PHOTOS: The leader of the free world, listening to Neil Young on sound cancelling headphones. Click here for the soundtrack to this post. The confused looking elderly man with a comb-over to her left is thinking: “Who is that person?” Probably not in those exact words, though. (Photo: Wikimedia Commons.) Below: Angela Merkel and Vladimir Putin, thinking, Been away so long I hardly knew the place … back in the D.D.R.!

The U.K.’s Independent newspaper seems to have gotten an early start declaring that as a result of the serial idiocies of Donald Trump, the American president, Angela Merkel, the German chancellor, is now “leader of the free world.”

At any rate, the Independent put this conclusion in a headline back on Feb. 1, so at least it was ahead of the curve on what now appears to have become the planetary consensus thanks to Dr. Merkel’s qualified victory in the German election last night and the unqualified disaster of Mr. Trump’s presidency.

Despite some qualms about some of the people she’ll be sharing space in the Bundestag with in Berlin, yesterday’s German election seems to have been the Teutonic equivalent of the Real McCoy. That is, no one is screaming about Russian interference, real or imagined. But then, Dr. Merkel is said to speak excellent Russian, and Vladimir Putin, the president of Russia, speaks fine German, so maybe they were able to reach an understanding in advance of any hysteria.

After all, Dr. Merkel (PhD, quantum chemistry, whatever the heck that is) was raised in the D.D.R. – surely there must be a song in that – and Mr. Putin used to work there. So they probably have something to chuckle about. Plus, it shouldn’t surprise us that Germans – unlike our American cousins – can actually run a proper election if they put their well-ordered minds to it.

As for the judgment of the Independent, it isn’t really a newspaper any more, it’s become an entirely online operation, and it’s owned by a couple of Russian oligarchs to boot.

What’s more, the free world isn’t as easy to define as it was back during the first Cold War, when the expression warranted capital letters. Back then, there was the Free World (us, headquartered inside the Beltway in Washington, D.C.) and there were the Commies (them, or as they presumably put it in their own memos, the Free World, based inside the Ring Road in Moscow).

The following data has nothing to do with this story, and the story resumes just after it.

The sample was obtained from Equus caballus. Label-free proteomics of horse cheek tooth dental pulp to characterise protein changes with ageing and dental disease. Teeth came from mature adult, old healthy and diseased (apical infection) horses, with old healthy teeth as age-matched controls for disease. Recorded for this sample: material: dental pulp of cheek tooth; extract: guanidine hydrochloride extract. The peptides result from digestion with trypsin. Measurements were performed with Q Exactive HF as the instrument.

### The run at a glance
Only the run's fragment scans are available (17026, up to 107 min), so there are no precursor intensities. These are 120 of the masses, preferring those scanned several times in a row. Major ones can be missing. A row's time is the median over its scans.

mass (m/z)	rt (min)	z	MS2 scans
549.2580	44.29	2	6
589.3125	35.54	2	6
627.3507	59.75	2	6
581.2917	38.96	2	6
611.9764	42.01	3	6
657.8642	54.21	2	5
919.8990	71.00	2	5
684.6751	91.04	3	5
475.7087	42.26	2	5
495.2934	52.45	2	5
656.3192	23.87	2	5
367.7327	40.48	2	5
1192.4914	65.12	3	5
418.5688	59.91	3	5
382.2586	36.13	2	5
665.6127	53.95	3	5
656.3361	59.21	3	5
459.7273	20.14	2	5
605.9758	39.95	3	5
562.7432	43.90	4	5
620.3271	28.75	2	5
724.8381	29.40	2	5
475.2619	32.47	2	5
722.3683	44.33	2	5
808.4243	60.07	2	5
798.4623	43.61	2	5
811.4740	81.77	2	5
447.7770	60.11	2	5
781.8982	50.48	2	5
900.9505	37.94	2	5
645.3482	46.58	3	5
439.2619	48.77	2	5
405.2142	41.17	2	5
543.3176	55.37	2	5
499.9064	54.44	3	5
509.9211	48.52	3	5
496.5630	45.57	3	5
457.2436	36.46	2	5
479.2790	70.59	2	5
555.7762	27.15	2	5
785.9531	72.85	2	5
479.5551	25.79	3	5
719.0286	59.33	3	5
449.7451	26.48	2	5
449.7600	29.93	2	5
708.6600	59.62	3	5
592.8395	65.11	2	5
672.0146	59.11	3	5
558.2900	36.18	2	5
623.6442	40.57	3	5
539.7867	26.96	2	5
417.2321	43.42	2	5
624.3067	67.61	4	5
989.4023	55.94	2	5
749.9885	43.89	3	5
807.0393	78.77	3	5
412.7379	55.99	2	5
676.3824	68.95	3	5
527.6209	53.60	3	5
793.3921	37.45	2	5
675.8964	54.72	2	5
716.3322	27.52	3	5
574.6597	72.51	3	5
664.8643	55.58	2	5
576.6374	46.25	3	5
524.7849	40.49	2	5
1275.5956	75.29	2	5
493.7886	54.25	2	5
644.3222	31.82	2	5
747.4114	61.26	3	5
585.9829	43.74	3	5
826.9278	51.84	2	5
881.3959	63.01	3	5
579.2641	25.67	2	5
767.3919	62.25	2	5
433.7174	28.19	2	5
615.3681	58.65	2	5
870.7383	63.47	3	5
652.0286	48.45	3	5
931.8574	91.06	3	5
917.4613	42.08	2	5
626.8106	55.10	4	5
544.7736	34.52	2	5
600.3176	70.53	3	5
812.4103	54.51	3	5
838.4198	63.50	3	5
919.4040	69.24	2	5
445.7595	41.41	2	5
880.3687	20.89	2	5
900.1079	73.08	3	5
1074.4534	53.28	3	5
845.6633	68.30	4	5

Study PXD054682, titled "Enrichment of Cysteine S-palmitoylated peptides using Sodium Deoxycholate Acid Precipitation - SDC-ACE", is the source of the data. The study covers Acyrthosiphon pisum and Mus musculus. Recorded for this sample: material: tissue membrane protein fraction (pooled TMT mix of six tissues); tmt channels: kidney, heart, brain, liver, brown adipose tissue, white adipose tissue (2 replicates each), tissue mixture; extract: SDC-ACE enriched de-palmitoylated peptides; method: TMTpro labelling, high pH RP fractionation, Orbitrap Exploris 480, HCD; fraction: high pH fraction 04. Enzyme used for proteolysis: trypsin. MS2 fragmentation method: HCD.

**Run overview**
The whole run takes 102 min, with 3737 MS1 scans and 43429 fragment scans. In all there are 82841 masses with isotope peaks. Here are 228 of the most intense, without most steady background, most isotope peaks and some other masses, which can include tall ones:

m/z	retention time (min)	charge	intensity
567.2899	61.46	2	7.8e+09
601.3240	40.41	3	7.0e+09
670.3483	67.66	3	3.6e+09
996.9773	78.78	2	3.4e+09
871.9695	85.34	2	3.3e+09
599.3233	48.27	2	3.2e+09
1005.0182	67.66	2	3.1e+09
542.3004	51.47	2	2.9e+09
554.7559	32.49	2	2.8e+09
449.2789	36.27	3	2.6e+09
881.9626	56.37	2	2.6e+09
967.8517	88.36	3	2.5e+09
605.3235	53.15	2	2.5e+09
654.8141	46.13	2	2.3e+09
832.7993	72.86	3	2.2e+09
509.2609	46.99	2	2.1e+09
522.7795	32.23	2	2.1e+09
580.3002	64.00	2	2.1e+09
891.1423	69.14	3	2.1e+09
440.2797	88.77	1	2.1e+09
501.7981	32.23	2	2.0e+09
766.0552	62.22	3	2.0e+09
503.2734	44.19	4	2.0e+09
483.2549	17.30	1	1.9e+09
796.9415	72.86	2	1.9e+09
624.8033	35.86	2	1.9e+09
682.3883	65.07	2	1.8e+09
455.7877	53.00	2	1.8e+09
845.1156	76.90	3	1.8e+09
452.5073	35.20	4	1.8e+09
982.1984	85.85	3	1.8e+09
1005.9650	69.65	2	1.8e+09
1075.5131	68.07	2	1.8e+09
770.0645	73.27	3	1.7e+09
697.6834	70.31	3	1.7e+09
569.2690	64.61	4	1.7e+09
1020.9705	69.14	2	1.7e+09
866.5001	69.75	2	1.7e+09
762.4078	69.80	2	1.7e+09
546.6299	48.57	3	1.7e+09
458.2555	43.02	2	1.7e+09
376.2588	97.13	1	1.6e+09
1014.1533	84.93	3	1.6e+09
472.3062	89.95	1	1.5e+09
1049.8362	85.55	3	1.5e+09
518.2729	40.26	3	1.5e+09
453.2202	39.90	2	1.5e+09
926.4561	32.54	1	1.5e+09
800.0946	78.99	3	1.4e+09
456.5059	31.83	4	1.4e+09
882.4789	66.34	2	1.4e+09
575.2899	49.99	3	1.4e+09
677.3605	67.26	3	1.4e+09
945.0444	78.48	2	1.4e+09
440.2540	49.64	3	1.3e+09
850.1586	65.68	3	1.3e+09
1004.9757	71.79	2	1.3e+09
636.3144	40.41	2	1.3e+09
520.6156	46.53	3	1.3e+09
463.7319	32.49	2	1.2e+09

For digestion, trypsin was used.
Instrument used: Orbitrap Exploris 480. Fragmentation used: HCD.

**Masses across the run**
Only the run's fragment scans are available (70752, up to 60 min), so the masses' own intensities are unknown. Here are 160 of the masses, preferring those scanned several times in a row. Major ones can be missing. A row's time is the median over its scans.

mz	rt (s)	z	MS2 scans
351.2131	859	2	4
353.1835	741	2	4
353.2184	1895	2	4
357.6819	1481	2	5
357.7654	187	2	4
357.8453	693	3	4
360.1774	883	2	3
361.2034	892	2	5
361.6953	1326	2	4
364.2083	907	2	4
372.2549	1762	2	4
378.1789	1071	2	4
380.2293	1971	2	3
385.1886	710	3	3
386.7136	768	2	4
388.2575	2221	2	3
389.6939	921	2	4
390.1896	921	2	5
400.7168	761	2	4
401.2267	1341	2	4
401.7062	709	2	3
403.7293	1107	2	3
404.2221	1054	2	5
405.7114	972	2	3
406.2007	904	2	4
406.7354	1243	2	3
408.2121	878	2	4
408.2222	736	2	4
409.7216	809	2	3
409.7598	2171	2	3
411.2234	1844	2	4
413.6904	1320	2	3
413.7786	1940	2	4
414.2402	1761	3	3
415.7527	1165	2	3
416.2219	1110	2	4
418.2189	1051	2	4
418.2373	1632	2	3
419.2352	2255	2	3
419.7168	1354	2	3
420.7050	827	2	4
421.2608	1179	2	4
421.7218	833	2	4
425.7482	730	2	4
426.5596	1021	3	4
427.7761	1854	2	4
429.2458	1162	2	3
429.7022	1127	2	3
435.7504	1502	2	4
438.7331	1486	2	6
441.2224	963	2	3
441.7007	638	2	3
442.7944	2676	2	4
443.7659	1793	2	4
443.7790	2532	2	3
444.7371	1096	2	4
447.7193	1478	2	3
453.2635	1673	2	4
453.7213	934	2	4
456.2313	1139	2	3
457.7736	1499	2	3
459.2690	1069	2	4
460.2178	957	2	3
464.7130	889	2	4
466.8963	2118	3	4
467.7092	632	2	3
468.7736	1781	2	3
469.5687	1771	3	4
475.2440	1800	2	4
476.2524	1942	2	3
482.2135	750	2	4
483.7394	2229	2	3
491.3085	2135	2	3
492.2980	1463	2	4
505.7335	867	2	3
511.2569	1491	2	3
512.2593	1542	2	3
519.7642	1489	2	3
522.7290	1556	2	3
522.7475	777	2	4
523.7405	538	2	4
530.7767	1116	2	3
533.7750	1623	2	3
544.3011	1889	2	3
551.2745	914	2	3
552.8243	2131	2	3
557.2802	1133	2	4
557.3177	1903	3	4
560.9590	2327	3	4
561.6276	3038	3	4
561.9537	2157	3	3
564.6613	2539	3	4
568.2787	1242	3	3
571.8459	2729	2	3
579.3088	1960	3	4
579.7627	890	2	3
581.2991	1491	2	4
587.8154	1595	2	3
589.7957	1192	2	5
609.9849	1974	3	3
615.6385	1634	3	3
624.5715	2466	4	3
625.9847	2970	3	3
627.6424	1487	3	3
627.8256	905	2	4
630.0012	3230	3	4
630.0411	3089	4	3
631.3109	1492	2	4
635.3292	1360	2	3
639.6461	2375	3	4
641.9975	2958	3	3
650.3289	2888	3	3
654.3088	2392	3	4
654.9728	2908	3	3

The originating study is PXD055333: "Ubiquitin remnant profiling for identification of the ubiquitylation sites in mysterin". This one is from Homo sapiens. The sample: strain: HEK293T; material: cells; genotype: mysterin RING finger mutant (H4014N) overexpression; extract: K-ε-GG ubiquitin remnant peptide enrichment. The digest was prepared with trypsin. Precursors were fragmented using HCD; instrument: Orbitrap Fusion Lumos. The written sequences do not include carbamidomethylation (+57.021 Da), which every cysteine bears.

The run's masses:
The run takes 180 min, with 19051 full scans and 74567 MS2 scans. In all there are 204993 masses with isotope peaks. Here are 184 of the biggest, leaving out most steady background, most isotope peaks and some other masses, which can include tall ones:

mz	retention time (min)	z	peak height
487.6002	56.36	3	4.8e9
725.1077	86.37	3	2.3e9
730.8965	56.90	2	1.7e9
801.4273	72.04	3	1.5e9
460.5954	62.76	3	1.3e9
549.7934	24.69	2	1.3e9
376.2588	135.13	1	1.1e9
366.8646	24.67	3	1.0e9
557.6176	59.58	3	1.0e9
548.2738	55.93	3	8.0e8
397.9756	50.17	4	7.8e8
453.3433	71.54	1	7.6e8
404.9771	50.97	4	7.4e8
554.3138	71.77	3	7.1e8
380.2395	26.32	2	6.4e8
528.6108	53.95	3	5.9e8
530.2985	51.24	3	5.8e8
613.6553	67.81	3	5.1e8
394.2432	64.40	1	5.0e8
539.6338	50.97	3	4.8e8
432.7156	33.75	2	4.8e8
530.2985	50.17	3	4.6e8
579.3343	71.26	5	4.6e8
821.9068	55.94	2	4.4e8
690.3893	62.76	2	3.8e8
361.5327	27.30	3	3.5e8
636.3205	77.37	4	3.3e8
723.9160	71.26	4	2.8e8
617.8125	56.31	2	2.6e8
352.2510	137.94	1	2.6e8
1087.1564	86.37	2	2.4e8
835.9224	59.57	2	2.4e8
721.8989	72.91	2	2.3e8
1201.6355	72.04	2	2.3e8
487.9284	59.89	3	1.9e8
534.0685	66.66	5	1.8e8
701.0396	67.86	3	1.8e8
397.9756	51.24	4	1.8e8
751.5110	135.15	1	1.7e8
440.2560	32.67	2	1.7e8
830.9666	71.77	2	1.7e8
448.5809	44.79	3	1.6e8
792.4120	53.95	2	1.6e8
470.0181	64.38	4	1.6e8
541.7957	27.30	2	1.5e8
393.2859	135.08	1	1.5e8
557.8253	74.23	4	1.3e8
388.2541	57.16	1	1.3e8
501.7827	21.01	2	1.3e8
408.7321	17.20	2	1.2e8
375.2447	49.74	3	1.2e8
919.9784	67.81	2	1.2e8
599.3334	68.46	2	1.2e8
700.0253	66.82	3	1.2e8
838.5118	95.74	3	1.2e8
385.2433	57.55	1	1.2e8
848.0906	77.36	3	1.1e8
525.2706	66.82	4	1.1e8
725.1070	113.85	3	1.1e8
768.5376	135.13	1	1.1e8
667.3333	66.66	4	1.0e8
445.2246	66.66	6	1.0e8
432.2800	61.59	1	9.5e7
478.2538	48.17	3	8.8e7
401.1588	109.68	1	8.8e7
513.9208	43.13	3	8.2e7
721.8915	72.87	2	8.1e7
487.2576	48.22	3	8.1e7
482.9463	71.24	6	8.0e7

Nowadays, thanks to neoliberalism, CCTV cameras, electronic voting machines, the death of Net neutrality, and the daily rantings of the mentally ill billionaire TV personality occupying the White House, the free world just doesn’t seem as free as it used to. Plus, there are now no Commies to speak of, anywhere, hammers and sickles and Lenin pins all having been reduced to retro fashion accessories. And it would be darned hard to come up with a map showing Us and Them, seeing as almost everyone’s alliances seem to shift every 60 seconds or so, and the occupant of the While House can’t decide whom to threaten next anyway.

We seem to be in a cold war again with Russia – now renamed “Russia” – but that’s not actually either us or the Germans so much as it’s something called NATO.

NATO is not just Cold War nostalgia, mind you. It’s the real WWW – World Wide Welfare. That is, NATO is the only thing standing between the United States’ sole remaining viable industry, which is making stealthy jet fighters that aren’t actually very stealthy and need a multi-million-dollar paint job every time you change the sparkplugs or need to pull out the dipstick, and the demise of the U.S. dollar.

Nobody can say those guys in Russia aren’t capitalists nowadays and, quite possibly, better at it that we are! Which is why they’d better watch out for NATO, which has borders, and airspace, and everything! Exactly like the Free World. Except with no elections.

Where were we? Oh yeah. Notwithstanding our doubts about the Independent, we knew Dr. Merkel really had become the acknowledged leader of the free world yesterday morning when my neighbour Thomas Lukaszuk, the former Deputy Leader of Free Alberta, Tweeted it.

When I checked the Interwebs tonight, though, I discovered thanks to Mr. Google’s free service that 1.71 million websites now appear to have reached the same conclusion as Thomas did earlier in the day.

Dr. Merkel is also, according to the international punditariat, the most important leader of the free world, the reluctant leader of the free world, the real leader of the free world, and not the leader of the free world. The latter, outlier opinion being that of the Economist, the magazine for people who aren’t rich but wish they were. Subscriptions, as a result, are quite steep.

The New York Times, striving as ever for balance whether it was needed or not, concluded that thanks to yesterday’s victory, Dr. Merkel has made history, but that her victory was dimmed by the success of the far-right Alternative for Germany party. (I actually phoned Germany yesterday afternoon, and someone I know there called them “f**king Nazis” in excellent English.)

We are told here in Canada that Dr. Merkel leads a centre-right party, but it would be very helpful if some pundit who knows about this stuff could tell us whether that means, in the Canadian context, that Dr. Merkel is to the right of the NDP, or to the left.

My contact in Germany did explain in Canadian terms how Martin Schultz, the German Social Democratic leader who was far ahead of Dr. Merkel’s party in the polls last spring, managed to blow his lead. “He ran a campaign just like Tom Mulcair’s.”